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    Bonuses and Taxes

    By Teri Newton

    You’ve probably wondered why your bonuses are so heavily taxed. It’s all in the tax law. There are two methods to determine bonus withholding. One method is called the Percentage Method; the other is the Aggregate Method. Which method is used to tax your bonus is determined at the state level.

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    The Percentage Method is not very favorable to the average taxpayer. A flat tax of 25% at the federal level, and a flat state percentage (I know it happens to be 9.3% in California), will be withheld from your bonus. It doesn’t matter if you are in a low tax bracket or if you usually get to keep 90% of your check. This is a flat tax, regardless of your tax bracket. Your only recourse in this situation is if you have a guaranteed bonus coming your way, you can increase your withholding allowances during the year. This means your regular paychecks will have less income tax withheld, to offset the high tax withholding on your bonus. Another alternative is to wait until you get your bonus, and then increase your withholding allowances, so that less tax is withheld the rest of the year. These are difficult strategies to implement though, since most bonuses come at year-end, and you do not want to risk under-withholding for a bonus that might never appear.

    The Aggregate Method can be a little bit better for your bottom line. In many states, the aggregate method is allowed, which means the tax withheld on your bonus check is based on your wages and tax withholding to-date. This basically means it will be calculated like any regular paycheck. Regardless, this method will still take a big bite out of your bonus. The reason is that often payroll software does not recognize that a bonus is a one-time payment. So the payroll software might assume that your $1,000 bonus check is really a recurring amount that will push up your annual income much higher. For the one bonus, it may assume it needs to withhold a lot more, because the software suddenly thinks you are in a much higher tax bracket and that you need to be taxed at a higher rate. For smaller bonuses, many employers don’t even realize there is a "method" so faulty software calculation is probably the biggest bonus problem for most of us.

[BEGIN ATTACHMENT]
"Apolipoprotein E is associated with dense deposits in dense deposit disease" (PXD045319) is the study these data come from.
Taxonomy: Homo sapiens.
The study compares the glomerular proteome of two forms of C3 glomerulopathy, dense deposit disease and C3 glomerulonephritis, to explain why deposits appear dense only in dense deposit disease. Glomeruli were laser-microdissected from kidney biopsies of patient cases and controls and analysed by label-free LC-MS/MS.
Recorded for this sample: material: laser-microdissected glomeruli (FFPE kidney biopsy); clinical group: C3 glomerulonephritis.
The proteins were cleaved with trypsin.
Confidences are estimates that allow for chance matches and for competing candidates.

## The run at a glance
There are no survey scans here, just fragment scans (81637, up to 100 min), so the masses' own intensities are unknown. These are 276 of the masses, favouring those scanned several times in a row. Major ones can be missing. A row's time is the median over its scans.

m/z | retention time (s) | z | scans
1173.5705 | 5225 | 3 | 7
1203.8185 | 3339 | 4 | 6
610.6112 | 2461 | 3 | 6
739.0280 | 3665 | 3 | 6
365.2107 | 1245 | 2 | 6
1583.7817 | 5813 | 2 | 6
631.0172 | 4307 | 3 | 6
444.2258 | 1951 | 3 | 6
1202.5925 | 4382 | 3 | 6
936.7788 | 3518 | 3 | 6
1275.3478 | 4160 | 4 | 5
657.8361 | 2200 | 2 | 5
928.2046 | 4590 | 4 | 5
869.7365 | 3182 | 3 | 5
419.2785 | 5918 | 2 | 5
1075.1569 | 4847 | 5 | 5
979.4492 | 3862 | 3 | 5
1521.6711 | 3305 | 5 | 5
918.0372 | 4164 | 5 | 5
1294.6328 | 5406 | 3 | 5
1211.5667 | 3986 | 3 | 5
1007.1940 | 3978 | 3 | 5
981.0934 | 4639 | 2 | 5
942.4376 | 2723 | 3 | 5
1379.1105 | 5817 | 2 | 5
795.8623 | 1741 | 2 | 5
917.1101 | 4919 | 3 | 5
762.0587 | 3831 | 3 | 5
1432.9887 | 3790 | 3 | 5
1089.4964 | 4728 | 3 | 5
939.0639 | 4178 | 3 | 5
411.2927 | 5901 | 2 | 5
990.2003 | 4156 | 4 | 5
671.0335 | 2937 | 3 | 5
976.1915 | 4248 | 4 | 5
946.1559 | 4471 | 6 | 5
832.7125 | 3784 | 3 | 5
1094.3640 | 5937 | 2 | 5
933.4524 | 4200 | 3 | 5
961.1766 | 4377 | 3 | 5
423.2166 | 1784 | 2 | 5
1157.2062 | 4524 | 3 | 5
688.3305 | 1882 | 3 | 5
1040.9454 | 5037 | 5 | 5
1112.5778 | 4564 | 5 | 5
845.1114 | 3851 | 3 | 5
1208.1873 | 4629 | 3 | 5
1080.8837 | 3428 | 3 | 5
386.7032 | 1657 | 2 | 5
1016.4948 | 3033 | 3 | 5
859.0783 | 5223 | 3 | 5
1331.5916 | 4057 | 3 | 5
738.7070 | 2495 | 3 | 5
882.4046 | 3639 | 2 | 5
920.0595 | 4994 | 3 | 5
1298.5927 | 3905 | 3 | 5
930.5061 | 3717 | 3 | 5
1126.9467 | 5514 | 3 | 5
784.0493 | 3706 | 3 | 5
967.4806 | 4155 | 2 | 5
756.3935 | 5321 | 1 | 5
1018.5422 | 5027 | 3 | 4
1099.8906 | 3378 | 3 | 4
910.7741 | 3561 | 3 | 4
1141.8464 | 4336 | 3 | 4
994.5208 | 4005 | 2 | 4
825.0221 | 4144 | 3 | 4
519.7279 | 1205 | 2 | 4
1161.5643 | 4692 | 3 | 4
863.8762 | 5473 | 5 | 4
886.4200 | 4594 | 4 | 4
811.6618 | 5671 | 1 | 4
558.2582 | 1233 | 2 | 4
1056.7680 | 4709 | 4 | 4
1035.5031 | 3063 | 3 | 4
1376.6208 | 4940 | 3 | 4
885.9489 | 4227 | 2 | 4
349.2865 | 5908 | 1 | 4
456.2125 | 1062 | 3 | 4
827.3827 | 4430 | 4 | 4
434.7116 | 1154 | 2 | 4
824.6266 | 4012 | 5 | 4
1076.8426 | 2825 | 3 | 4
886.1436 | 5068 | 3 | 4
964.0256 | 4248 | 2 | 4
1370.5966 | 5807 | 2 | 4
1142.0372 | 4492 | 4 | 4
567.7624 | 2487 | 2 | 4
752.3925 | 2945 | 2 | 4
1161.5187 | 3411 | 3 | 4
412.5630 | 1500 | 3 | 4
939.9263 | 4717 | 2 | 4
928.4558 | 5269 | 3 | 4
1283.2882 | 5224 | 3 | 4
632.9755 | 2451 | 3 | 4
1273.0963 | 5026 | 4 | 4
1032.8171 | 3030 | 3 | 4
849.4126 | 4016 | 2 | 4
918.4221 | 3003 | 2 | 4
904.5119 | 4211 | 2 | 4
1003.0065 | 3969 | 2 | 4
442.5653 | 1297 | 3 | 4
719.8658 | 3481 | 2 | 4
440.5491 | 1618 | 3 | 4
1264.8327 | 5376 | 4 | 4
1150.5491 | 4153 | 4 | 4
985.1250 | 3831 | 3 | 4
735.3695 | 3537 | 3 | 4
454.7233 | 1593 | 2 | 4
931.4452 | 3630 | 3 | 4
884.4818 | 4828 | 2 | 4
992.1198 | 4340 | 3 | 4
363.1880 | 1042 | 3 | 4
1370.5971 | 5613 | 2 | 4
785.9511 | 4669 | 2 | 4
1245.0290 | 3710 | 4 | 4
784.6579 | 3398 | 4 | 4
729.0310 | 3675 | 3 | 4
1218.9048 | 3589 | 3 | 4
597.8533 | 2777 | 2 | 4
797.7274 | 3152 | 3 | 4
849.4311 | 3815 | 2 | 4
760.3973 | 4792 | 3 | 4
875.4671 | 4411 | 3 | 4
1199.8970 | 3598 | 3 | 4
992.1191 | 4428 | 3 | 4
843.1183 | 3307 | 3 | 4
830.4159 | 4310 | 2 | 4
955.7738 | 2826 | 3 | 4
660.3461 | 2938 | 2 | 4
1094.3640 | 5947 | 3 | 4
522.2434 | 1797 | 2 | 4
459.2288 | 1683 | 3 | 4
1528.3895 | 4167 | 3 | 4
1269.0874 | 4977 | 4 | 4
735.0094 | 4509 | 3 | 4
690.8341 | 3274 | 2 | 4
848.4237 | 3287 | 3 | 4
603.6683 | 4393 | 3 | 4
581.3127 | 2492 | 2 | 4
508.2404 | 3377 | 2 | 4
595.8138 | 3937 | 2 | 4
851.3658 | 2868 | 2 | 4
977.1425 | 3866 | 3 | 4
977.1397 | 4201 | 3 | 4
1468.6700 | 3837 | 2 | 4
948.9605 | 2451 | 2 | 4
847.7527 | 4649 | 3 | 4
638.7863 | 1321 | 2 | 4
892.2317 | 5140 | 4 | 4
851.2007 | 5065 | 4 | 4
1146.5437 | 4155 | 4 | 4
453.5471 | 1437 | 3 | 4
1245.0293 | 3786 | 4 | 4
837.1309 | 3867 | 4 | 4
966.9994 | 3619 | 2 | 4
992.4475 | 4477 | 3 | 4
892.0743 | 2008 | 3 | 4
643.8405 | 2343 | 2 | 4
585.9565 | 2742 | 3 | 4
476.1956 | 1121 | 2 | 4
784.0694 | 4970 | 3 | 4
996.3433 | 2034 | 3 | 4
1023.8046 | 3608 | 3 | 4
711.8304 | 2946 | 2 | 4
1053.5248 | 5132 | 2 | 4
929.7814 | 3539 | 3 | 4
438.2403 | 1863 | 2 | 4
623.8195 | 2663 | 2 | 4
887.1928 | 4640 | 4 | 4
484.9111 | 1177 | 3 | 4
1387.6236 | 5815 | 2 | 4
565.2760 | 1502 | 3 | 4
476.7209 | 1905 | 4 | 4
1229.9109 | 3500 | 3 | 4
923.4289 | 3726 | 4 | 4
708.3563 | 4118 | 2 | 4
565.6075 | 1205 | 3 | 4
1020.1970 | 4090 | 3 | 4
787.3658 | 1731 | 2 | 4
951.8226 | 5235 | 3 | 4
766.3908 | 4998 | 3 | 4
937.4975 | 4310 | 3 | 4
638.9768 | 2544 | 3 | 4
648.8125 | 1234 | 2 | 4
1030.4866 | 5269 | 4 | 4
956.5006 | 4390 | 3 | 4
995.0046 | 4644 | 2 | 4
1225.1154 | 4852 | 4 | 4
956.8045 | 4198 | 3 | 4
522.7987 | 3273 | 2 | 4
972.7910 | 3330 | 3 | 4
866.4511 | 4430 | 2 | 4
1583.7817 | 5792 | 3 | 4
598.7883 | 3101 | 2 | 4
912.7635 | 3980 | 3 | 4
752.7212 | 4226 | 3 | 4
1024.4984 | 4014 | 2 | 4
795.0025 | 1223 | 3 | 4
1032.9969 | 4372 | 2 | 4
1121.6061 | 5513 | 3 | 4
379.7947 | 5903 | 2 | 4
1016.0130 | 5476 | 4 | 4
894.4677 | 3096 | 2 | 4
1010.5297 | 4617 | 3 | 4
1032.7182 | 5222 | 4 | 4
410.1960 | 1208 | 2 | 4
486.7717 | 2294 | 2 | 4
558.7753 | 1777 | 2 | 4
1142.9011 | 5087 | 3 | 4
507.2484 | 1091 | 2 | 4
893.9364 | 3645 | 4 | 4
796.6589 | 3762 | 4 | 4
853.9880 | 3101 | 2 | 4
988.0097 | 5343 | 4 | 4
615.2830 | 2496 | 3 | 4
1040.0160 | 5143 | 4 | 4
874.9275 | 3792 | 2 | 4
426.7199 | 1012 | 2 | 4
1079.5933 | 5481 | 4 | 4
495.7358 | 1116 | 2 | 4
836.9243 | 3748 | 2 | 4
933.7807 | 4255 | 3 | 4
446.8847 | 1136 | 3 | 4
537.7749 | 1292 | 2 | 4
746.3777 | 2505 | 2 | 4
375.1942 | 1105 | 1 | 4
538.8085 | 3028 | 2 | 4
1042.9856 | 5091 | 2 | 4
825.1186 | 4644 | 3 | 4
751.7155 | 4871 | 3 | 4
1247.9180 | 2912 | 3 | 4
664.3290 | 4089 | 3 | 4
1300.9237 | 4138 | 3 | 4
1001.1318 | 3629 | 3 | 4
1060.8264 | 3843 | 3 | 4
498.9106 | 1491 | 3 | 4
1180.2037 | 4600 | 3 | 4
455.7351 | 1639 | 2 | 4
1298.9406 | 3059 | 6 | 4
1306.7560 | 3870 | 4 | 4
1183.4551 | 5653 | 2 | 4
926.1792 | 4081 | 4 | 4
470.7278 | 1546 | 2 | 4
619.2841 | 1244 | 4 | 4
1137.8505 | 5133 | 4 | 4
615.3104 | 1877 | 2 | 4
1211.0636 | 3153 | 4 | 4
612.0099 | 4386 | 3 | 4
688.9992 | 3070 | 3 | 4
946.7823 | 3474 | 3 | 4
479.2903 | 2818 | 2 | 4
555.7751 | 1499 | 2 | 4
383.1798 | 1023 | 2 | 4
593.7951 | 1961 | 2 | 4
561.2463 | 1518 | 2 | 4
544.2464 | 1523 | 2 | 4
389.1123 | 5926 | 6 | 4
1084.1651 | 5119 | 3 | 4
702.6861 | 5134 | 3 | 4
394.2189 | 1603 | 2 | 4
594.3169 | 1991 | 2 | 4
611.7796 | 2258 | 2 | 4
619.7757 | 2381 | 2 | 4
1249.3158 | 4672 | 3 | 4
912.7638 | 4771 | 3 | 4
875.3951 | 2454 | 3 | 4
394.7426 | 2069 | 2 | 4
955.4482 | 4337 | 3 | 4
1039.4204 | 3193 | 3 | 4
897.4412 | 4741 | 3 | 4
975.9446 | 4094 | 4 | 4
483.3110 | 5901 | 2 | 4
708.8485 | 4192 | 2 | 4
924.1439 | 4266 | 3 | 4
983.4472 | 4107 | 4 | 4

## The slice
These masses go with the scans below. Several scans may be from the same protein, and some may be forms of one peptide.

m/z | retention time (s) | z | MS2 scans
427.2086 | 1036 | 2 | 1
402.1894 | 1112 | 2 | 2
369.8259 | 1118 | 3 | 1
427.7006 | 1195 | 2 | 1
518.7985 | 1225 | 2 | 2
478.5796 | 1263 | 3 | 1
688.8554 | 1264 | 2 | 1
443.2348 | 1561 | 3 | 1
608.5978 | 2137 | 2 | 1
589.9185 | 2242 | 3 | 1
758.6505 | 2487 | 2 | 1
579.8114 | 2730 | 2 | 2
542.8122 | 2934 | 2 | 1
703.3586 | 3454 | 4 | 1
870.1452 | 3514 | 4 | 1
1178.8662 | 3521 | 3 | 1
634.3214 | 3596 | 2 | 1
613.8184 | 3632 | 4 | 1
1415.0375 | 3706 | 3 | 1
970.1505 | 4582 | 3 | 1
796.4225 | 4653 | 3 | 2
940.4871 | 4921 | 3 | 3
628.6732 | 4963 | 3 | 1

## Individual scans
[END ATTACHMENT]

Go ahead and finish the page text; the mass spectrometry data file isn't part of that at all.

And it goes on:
Even if your employer figures out your bonus correctly, the fact is, a bonus is usually a large amount compared to your regular paycheck. Let’s face it; a bigger check is going to need more taxes withheld. The taxes are simply magnified. All of these factors lead to you getting a smaller bonus check than you expected.

    But there is another problem when it comes to bonuses. If you are in a high tax bracket, and your company uses the percentage method, you may find that you are under-withheld at the end of the year. Maybe your federal tax rate is 35%, but your company only withheld 25%. In this case, if you are concerned about under-withholding, simply ask your employer to withhold more taxes from your bonus checks. Your employer can honor your request to withhold more. They just can’t honor a request to withhold less on a bonus.

    If you are expecting a bonus and want to figure out how much you can expect to keep, check out the bonus calculators at <a href="http://www.paycheckcity.com" rel="nofollow">paycheckcity.com</a> . This is a great tool to help you get a handle on your paychecks. You can see how claiming different numbers of allowances and how varying scenarios will affect your withholding. The website has both regular paycheck calculators and bonus calculators. Make sure to select your state to get accurate results from these calculators.

    #2
    So if I have 30K regular earning +1k bonus, the tax will be the same as if I earned 31K? So when I do my tax return, it doesn't matter what money came from bonus, and what from regular pay, they all added together and taxed in the same bracket?

    Comment


      #3
      Originally posted by getforfree View Post
      So if I have 30K regular earning +1k bonus, the tax will be the same as if I earned 31K? So when I do my tax return, it doesn't matter what money came from bonus, and what from regular pay, they all added together and taxed in the same bracket?